I don't recommend extended typesetting, since seeing output with BesselJ will remind them how to enter that Bessel function. Like document mode, it is a feature for more advanced users, that they can teach themselves.

@Christopher2222 So if you are going to use the geometry package a lot, you can load all the commands using

with(geometry);

## from bits to bits...

@adrian5213 Not sure what you mean by a "binary number" (a string of 0's and 1's? a sequence? a list?). If you are OK with a list of 0's and 1's then the following works.

n:=[1,0,1,0,1,1,0,0,1];
ListTools:-Reverse(n): #reverse order since Bits package works in lsb first order
Bits:-Join(%): #convert to internal (integer) format
[Bits:-GetBits(-%,-1..0,bits=8)]: #take the negative and convert back to a list
subsop(1=0,%); #force the first bit to zero

produces

[0, 0, 1, 0, 0, 1, 1, 1]

I assumed the input had first bit 1, but you would probably want to check.

This of course gets Maple to do the work. If you want to do it "by hand", then you could just construct the usual algorithm with list entries.

## eval around plot...

I also use eval(..., param) a lot. In many cases it is not too inconvenient to use

param:={a=-2,b=7};
eval('plot'(a*sin(x),x=0..b),param);

## Meaning of without content?...

In Maple 18 or 2015.2 (I don't have 2016), when I convert to make DirectSearch.help the help doesn't seem to load from a location in the libname path (such as "C:/MapleLibs"), but if I move the DirectSearch.mla and DirectSearch.help files to the current directory, the help is available after the with(DirectSearch) statement. So perhaps the content is there?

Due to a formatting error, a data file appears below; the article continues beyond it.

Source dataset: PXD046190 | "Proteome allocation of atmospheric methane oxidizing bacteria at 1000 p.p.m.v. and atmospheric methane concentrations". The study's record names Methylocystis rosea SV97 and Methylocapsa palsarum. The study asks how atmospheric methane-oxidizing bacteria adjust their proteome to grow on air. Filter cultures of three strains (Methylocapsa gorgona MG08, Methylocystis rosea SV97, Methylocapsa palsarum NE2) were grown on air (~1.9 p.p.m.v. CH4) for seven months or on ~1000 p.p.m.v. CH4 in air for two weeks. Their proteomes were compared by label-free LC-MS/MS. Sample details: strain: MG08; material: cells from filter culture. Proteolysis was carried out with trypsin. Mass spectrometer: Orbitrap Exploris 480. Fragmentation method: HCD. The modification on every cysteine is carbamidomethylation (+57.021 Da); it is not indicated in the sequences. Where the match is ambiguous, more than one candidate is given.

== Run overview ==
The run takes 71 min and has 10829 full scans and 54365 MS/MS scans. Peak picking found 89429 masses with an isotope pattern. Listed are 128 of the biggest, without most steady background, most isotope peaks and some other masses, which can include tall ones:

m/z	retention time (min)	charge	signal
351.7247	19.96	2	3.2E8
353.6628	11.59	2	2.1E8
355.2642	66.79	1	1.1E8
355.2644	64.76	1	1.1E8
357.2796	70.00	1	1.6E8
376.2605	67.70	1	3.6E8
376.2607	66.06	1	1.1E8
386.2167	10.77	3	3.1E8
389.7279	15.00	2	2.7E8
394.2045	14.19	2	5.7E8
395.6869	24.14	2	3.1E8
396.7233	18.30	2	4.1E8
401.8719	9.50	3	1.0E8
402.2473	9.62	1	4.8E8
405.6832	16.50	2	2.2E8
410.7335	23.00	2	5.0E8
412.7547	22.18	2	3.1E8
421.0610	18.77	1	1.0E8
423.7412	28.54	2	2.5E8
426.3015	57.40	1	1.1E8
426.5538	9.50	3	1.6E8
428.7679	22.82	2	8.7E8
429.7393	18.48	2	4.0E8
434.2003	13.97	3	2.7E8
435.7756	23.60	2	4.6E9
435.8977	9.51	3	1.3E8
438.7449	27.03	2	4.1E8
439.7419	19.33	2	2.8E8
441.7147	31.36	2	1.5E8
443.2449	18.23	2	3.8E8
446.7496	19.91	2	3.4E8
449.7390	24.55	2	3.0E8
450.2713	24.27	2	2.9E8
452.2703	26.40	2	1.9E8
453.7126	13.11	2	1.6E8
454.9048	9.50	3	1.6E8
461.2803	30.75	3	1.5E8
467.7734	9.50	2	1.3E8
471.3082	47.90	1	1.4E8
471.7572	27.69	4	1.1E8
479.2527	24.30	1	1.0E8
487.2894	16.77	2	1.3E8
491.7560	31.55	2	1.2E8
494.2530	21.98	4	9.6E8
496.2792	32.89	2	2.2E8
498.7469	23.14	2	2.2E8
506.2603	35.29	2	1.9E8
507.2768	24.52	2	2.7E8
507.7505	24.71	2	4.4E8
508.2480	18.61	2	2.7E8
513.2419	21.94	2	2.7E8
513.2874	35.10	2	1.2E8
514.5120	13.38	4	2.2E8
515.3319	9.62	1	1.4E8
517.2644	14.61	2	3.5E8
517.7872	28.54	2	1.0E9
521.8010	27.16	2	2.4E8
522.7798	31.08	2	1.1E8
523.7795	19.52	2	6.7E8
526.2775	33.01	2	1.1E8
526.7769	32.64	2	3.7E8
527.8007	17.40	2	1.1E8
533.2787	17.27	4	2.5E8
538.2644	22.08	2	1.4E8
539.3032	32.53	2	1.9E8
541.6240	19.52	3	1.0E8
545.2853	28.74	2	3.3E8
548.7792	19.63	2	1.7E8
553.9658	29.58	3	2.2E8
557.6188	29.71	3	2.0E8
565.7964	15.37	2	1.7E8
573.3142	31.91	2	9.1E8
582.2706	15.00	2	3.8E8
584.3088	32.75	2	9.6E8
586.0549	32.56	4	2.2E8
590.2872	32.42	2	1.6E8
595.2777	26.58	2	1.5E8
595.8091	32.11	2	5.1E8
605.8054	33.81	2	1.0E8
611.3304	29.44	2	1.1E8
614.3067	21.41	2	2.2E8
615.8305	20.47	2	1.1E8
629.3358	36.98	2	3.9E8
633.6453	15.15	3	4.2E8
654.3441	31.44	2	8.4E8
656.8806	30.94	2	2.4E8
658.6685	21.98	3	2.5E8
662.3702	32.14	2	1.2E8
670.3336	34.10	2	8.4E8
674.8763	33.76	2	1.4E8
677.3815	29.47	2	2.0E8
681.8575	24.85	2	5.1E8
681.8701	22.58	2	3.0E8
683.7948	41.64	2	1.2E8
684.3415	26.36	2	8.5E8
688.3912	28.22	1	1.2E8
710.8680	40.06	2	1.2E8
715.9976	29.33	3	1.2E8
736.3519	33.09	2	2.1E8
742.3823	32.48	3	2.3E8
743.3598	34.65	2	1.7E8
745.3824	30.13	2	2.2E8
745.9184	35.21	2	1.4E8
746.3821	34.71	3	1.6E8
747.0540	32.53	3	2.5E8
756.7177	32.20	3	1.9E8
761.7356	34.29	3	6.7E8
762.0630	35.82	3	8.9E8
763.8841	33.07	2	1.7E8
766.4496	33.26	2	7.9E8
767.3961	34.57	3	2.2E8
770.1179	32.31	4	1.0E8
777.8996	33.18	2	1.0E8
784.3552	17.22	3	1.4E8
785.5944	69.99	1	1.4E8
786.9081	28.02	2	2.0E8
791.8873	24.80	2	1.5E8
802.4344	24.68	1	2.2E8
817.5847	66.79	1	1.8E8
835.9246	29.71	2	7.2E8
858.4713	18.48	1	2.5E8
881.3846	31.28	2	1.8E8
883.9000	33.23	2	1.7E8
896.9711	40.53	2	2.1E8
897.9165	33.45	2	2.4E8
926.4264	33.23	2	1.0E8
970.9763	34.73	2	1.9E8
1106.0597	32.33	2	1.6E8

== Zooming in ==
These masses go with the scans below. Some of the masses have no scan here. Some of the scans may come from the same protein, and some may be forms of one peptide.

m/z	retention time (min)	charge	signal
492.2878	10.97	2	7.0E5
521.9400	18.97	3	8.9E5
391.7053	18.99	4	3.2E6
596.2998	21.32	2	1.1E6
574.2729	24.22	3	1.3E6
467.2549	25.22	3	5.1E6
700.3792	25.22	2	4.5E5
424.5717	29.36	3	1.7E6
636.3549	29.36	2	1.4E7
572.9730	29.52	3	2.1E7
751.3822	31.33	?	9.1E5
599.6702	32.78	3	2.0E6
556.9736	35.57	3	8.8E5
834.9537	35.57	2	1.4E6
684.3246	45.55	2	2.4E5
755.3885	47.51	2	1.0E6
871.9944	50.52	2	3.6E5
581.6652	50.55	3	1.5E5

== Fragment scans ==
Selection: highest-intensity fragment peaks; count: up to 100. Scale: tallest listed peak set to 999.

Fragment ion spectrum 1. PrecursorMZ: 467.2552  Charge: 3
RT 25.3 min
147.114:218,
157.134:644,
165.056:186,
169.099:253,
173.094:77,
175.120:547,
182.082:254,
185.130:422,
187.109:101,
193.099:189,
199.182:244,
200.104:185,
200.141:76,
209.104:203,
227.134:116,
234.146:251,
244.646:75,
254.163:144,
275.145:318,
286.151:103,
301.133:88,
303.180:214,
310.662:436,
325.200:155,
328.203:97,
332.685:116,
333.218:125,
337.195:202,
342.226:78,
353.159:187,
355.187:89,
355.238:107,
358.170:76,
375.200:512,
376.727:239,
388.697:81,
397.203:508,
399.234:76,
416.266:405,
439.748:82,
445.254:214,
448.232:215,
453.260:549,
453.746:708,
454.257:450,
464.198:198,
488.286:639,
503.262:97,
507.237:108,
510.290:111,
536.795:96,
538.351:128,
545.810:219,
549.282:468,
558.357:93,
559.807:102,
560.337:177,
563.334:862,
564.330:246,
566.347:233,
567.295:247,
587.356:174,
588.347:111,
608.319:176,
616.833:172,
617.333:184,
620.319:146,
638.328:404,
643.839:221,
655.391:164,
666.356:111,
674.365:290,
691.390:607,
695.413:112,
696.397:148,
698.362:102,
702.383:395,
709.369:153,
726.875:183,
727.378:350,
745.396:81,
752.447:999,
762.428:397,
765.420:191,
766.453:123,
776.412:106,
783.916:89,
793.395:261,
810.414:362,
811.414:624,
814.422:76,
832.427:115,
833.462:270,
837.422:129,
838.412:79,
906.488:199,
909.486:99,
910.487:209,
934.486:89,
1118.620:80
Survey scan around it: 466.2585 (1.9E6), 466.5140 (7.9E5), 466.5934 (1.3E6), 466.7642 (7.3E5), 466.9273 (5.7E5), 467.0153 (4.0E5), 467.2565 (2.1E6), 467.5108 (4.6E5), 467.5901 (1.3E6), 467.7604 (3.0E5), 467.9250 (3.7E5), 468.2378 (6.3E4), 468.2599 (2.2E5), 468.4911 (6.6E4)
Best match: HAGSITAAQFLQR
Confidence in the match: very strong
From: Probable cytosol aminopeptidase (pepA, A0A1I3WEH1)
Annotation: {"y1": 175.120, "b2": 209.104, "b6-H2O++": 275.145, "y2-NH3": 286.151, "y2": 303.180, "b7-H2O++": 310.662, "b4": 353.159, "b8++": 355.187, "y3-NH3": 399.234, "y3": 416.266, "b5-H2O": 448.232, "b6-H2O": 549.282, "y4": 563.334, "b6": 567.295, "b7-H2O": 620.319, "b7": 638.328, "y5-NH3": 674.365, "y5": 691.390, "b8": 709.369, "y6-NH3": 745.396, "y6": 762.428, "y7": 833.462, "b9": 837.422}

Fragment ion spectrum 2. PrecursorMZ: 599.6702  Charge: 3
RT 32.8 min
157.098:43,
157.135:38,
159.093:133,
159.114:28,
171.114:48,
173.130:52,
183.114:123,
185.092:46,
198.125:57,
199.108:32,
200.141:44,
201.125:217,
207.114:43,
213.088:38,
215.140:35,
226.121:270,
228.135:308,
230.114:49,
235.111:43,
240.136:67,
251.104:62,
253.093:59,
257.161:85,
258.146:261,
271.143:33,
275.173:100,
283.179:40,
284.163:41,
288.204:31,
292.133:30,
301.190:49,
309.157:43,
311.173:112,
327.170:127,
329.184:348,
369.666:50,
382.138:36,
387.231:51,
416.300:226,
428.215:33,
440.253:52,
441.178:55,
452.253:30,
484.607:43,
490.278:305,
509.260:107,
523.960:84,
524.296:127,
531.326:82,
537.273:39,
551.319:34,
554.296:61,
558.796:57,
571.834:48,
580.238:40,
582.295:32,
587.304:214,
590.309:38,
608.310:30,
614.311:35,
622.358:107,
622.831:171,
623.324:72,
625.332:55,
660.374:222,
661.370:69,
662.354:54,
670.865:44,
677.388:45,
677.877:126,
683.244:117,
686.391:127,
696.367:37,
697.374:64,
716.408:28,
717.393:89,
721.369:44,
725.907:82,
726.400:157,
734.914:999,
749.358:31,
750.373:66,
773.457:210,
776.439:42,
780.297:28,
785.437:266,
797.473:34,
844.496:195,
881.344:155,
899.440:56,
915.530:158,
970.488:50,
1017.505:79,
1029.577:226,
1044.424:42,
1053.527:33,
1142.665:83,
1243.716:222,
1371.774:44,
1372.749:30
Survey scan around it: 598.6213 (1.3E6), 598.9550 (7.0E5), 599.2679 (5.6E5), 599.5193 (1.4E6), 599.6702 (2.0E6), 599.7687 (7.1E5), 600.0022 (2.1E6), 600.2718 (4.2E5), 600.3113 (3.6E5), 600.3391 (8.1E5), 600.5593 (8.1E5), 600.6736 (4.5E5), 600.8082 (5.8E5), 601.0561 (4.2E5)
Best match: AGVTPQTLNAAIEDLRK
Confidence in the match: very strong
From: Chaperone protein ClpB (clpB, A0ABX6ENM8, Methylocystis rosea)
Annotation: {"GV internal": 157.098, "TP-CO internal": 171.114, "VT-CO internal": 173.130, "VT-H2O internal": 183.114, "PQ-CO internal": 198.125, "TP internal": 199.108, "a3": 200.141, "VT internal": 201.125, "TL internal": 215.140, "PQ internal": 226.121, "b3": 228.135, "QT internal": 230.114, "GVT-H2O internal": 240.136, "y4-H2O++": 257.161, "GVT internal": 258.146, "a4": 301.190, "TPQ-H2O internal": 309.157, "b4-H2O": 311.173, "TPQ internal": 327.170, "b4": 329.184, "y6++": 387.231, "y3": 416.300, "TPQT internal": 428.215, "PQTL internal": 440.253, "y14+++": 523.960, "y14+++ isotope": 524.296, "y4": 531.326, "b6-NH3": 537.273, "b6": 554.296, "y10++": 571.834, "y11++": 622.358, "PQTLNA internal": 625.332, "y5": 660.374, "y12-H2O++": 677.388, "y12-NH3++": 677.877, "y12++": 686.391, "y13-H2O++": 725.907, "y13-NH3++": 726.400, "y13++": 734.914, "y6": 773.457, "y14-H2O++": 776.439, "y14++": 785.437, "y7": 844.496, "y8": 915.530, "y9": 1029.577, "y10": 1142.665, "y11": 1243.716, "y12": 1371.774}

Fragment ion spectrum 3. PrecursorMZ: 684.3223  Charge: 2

## Not me...

@Dave L For the record, I did not post any files. Without the post that you have now deleted, it looks as though I did.

## Accessing the help worksheets...

@Earl I loaded the DirectSearch  version 2 files DirectSearch.mla and DirectSearch.hdb (from the application centre) to "C:/MapleLibs".  I get the same warning as Markian Hirnyk and a small non-functioning DirectSearch.help **see edit** (but not the error message) when I use HelpTools:-Database:-ConvertAll(); in Maple 2015.2. But I can see the help contents as worksheets when I use

c:=HelpTools:-Database:-ExtractContentsFromHDB("C:/MapleLibs", "C:/MapleLibs/DirectSearch.hdb"):

So I'm guessing that if you follow the manual instructions in ?HelpTools,Migrate (assuming it is still there in 2016), you can probably migrate in a more laborious fashion.

Edit: Actually the .help file was functional if it and the .mla file were moved to the current directory.